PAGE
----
Another "junk" Stanley #5 made usable.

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Blog entry by JohnnyB posted 10-30-2013 11:40 PM 1711 reads 0 times favorited 9 comments Add to Favorites Watch

At my favorite local junktique store, I saw a badly rusted Stanley #5 jack plane. It looked complete and free of major chips or cracks except for the broken tote, and it had the hard rubber adjustment knob, which probably makes it a Type 17. I was tempted, but I didn’t really need another jack plane. “Need”, however, is such an indefinite concept. A few weeks later, I decided to check whether the plane was still in the store. It was, and I bought it for $10. Here are two pictures of it in as-bought condition.[email protected]/10581970135/[email protected]/10582045166/

Part of what attracted me to this plane was curiosity. What was under that layer of rust? Cracks? Horrible pitting? A good plane?

I scraped most of the rust off with a mill file ground on the end to be a scraper. This is how I have done other planes, and although it is not an elegant technique and does not result in a bright shiny plane, it does work. Turns out, under the layer of rust was a usable plane. I flattened the sole with abrasive belt material taped to my table saw top. The sole is flat even though it is stained and very lightly pitted. The wings are not flat, but I can live with that.

I didn’t notice until most the rust was removed that there were some dried paint spots. Why do “rescue” planes always have paint splatterings? I replaced the broken tote with a plastic tote left over from another plane. I sanded the tote to remove the slight molding flash and to dull the bright plasticy finish. The blade has a number (143) stamped on it that might indicate that the plane came from a school or some such. There is some pitting on the back of the blade that I dealt with by honing a slight back bevel.

The plane works well, and it would work better with a replacement iron, but c’mon, it’s a $10 plane. As for the “need” thing, I have observed that often you don’t need a tool until you need it, and when you need it, it’s nice to have it. Here are pictures of the cleaned up plane.[email protected]/10581997955/[email protected]/10582253913/

-- JohnnyB - - Sometimes determination can substitute for skill.

9 comments so far

View WayneC's profile


14358 posts in 4483 days

#1 posted 10-30-2013 11:45 PM

Well done.

-- We must guard our enthusiasm as we would our life - James Krenov

View ksSlim's profile


1299 posts in 3275 days

#2 posted 10-31-2013 12:39 AM

You saved another one.

-- Sawdust and shavings are therapeutic

View SuperCubber's profile


1078 posts in 2670 days

#3 posted 10-31-2013 01:38 AM

Great job! I need to find a junktique around here!

-- Joe | Spartanburg, SC | "To give anything less than your best is to sacrafice the gift." - Steve Prefontaine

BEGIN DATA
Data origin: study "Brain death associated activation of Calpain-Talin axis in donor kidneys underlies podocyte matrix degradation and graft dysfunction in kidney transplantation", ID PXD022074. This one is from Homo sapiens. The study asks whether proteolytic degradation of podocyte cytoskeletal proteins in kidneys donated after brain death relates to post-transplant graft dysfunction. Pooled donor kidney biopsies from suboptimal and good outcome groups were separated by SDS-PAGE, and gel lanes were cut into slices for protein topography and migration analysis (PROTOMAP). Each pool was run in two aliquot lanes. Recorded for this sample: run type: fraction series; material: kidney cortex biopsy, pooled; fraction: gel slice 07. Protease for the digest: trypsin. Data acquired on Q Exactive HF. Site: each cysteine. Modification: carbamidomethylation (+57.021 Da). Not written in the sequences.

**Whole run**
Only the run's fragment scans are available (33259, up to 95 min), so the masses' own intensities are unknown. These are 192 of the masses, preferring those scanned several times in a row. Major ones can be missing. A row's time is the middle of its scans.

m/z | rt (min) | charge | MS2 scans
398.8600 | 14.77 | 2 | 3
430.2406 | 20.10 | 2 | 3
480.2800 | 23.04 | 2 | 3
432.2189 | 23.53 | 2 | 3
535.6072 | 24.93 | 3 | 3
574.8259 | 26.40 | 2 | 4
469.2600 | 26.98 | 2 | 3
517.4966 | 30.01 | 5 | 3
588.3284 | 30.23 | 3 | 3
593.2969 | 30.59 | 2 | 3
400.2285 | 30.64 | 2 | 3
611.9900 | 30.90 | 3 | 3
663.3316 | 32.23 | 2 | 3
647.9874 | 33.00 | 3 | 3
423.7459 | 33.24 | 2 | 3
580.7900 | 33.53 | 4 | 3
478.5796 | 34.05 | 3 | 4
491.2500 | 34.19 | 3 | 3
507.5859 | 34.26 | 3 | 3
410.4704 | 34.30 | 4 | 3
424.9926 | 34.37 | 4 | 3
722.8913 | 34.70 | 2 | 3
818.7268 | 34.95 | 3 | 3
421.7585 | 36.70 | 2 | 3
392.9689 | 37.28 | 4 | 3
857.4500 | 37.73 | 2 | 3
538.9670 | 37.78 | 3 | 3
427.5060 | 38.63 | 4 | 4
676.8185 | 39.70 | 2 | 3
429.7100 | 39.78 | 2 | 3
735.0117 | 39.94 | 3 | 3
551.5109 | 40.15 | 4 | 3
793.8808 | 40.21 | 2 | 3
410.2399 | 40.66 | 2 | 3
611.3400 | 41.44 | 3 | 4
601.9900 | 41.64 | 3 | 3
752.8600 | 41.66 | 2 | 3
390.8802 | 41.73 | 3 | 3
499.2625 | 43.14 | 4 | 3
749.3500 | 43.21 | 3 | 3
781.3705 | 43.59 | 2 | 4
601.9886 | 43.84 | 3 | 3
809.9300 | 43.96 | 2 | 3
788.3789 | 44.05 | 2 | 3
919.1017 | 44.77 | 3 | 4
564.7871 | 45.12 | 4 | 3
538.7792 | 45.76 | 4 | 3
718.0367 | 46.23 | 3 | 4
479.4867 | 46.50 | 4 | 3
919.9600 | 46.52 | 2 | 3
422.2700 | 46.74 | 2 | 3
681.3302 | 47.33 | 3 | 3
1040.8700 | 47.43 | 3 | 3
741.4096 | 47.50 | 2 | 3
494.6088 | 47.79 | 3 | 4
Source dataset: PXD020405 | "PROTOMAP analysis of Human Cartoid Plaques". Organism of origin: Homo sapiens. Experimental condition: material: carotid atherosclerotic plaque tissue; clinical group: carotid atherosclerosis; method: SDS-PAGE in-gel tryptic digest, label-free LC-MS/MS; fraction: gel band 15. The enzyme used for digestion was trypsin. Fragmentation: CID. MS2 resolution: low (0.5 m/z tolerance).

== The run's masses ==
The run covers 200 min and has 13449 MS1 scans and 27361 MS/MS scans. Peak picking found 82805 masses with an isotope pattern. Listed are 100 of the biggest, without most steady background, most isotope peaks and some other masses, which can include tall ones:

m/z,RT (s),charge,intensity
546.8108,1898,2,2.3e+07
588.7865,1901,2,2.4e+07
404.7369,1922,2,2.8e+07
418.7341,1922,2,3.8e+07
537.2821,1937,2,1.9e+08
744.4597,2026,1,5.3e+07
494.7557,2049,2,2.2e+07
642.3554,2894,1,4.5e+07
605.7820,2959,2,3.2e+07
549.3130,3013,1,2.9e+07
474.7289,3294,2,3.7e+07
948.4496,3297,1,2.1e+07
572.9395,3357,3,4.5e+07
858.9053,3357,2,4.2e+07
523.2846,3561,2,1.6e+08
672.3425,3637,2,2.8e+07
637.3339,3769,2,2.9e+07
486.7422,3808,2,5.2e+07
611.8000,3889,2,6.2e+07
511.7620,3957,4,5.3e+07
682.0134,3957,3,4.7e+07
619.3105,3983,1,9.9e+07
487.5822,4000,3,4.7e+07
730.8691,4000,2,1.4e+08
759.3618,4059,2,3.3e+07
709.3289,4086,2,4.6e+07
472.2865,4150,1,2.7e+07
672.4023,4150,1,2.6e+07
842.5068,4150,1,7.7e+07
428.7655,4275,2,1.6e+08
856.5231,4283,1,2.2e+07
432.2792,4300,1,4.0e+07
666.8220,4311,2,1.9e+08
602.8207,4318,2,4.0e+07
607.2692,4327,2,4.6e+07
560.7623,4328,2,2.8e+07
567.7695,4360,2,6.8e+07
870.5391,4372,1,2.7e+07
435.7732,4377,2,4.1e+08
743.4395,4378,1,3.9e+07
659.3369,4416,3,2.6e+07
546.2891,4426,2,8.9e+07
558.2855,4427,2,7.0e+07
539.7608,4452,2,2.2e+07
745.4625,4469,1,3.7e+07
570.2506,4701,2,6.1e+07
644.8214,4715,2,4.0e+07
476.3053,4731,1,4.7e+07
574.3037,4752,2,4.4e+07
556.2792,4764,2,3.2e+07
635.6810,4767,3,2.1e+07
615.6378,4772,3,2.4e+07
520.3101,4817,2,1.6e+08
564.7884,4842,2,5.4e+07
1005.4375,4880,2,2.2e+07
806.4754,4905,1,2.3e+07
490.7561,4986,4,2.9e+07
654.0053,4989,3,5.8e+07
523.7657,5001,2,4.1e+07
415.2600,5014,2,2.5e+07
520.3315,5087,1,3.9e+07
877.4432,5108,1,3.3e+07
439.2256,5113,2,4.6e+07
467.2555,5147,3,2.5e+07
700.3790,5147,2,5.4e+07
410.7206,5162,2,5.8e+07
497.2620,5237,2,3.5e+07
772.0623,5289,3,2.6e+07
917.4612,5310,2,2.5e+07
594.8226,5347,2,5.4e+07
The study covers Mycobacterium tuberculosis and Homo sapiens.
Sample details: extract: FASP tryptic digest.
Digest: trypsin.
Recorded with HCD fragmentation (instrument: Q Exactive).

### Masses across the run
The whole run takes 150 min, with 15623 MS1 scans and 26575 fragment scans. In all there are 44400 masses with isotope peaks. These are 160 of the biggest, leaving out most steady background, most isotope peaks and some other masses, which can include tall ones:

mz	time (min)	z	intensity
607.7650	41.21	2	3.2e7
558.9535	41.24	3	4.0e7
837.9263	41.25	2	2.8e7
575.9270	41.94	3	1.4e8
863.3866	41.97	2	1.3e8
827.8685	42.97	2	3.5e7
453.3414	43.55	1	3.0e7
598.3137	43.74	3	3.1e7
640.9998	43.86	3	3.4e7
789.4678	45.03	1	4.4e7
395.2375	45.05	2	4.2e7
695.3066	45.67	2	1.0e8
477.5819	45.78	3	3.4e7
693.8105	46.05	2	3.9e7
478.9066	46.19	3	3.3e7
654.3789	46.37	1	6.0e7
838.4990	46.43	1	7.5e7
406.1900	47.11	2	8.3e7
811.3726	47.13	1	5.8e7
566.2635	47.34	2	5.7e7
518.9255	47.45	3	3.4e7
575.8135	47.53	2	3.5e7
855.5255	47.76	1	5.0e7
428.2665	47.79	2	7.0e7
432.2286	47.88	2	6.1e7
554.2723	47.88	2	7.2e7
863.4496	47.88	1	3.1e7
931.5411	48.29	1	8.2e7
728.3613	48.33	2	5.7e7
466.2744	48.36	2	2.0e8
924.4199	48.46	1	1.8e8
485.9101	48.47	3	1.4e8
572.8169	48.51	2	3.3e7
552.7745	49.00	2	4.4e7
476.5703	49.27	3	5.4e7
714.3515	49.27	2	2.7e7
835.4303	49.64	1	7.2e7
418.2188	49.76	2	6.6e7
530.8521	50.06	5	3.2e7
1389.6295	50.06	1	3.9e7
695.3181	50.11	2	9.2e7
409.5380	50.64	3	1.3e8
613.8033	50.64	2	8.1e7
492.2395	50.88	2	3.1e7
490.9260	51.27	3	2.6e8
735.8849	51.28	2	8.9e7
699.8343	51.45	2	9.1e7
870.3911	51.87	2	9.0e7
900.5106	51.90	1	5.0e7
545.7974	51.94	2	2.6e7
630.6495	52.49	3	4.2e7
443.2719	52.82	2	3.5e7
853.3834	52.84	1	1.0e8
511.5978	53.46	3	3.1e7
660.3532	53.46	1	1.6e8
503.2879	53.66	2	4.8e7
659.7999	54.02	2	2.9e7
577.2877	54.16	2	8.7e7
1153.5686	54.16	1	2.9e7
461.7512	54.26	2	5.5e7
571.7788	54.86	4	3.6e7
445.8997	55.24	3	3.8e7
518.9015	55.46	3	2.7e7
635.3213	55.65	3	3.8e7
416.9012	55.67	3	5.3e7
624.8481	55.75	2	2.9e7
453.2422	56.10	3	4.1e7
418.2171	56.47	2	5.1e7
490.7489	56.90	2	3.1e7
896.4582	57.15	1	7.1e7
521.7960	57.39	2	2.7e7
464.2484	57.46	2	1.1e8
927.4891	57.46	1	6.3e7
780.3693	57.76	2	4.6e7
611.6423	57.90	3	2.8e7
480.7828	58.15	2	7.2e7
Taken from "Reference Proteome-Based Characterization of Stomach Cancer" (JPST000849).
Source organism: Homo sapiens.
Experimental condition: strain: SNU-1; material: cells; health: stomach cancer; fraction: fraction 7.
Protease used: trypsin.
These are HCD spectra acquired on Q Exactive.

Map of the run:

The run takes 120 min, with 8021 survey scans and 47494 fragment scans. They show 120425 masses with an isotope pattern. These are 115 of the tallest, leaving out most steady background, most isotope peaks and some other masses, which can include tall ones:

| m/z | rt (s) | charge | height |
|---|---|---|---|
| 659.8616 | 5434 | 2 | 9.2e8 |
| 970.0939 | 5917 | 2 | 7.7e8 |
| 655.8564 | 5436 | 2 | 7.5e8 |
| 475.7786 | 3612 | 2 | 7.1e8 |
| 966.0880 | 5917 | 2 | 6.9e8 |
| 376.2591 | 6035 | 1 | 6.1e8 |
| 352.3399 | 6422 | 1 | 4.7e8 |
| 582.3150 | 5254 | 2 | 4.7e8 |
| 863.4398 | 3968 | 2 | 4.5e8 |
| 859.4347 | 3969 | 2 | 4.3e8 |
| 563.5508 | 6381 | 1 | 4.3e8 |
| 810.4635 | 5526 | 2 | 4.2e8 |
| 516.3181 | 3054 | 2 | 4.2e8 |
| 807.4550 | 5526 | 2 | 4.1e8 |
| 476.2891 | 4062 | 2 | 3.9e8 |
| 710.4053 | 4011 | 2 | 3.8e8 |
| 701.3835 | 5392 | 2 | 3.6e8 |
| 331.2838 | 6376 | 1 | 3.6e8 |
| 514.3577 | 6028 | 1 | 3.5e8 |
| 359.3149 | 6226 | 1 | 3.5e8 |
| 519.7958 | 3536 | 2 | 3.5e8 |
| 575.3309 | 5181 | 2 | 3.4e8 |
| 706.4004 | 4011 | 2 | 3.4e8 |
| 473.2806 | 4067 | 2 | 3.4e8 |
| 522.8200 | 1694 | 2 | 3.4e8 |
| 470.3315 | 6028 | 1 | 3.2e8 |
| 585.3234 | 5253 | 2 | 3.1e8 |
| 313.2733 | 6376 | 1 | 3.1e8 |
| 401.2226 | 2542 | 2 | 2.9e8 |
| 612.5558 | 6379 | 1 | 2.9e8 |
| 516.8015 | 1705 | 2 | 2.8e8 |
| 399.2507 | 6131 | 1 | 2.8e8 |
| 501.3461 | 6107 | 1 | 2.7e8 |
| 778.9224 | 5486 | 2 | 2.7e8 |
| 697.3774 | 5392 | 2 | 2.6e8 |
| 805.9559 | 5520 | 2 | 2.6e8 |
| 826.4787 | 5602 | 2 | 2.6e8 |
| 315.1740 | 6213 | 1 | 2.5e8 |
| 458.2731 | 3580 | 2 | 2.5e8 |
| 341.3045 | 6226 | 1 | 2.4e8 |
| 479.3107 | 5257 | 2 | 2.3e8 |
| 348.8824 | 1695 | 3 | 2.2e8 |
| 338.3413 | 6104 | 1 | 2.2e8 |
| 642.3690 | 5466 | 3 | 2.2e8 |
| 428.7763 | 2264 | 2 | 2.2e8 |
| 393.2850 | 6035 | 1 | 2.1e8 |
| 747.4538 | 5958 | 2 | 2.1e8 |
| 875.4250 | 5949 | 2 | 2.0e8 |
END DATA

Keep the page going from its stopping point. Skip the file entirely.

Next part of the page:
View Don W's profile

Don W

19201 posts in 2953 days

#4 posted 10-31-2013 01:51 AM

a sweet save

-- - Collecting is an investment in the past, and the future.

View BrandonGonzales's profile


8 posts in 2253 days

#5 posted 10-31-2013 06:19 PM

Nice save on the plane! Also from what I have read, the number stamped on your blade is a date stamp. First number is the quarter, last two are the year. So yours is the first quarter of 1943.

View JohnnyB's profile


105 posts in 2775 days

#6 posted 10-31-2013 09:46 PM

Thanks for the clarification, Brandon. I have not seen this before. This date would be consistent with the period that the hard rubber adjustment knob was used.

-- JohnnyB - - Sometimes determination can substitute for skill.

View BrandonGonzales's profile


8 posts in 2253 days

#7 posted 10-31-2013 10:04 PM

You’re welcome. Here’s a link to some more info from a Canadian forum, but I know I have seen that mentioned other places online too. LINK

View JohnnyB's profile


105 posts in 2775 days

#8 posted 11-09-2013 12:49 AM

Thanks for the link to the plane iron dating. I checked my other old Stanleys, and this is the only one with the date stamp. Thanks also for the introduction to the Canadian Woodworking Magazine website.

-- JohnnyB - - Sometimes determination can substitute for skill.

View bons's profile


53 posts in 2324 days

#9 posted 11-09-2013 01:32 AM

I received my new Grizzly 1023 RLXW a couple of weeks ago. I had to hire a couple of movers (I am 62) to get it into my basement through the back basement door entrance. My house sits on a hill and it took all 3 of us to get it situated as we had to get the saw down a steep hill without losing control. I travel a lot so I really have not started the process of putting the saw together. There is one problem with the saw though. The small right hand door will not close properly. The mechanism (latch) will not stay fastened together when closed. It just pops right out. The door seems awful stiff in the hinge area. Grizzly is sending me a new door. Any thoughts or experience with this phenomena on a new Grizzly saw out there. I am fearful is not a latch issue but entire door is misaligned from the factory or something more serious?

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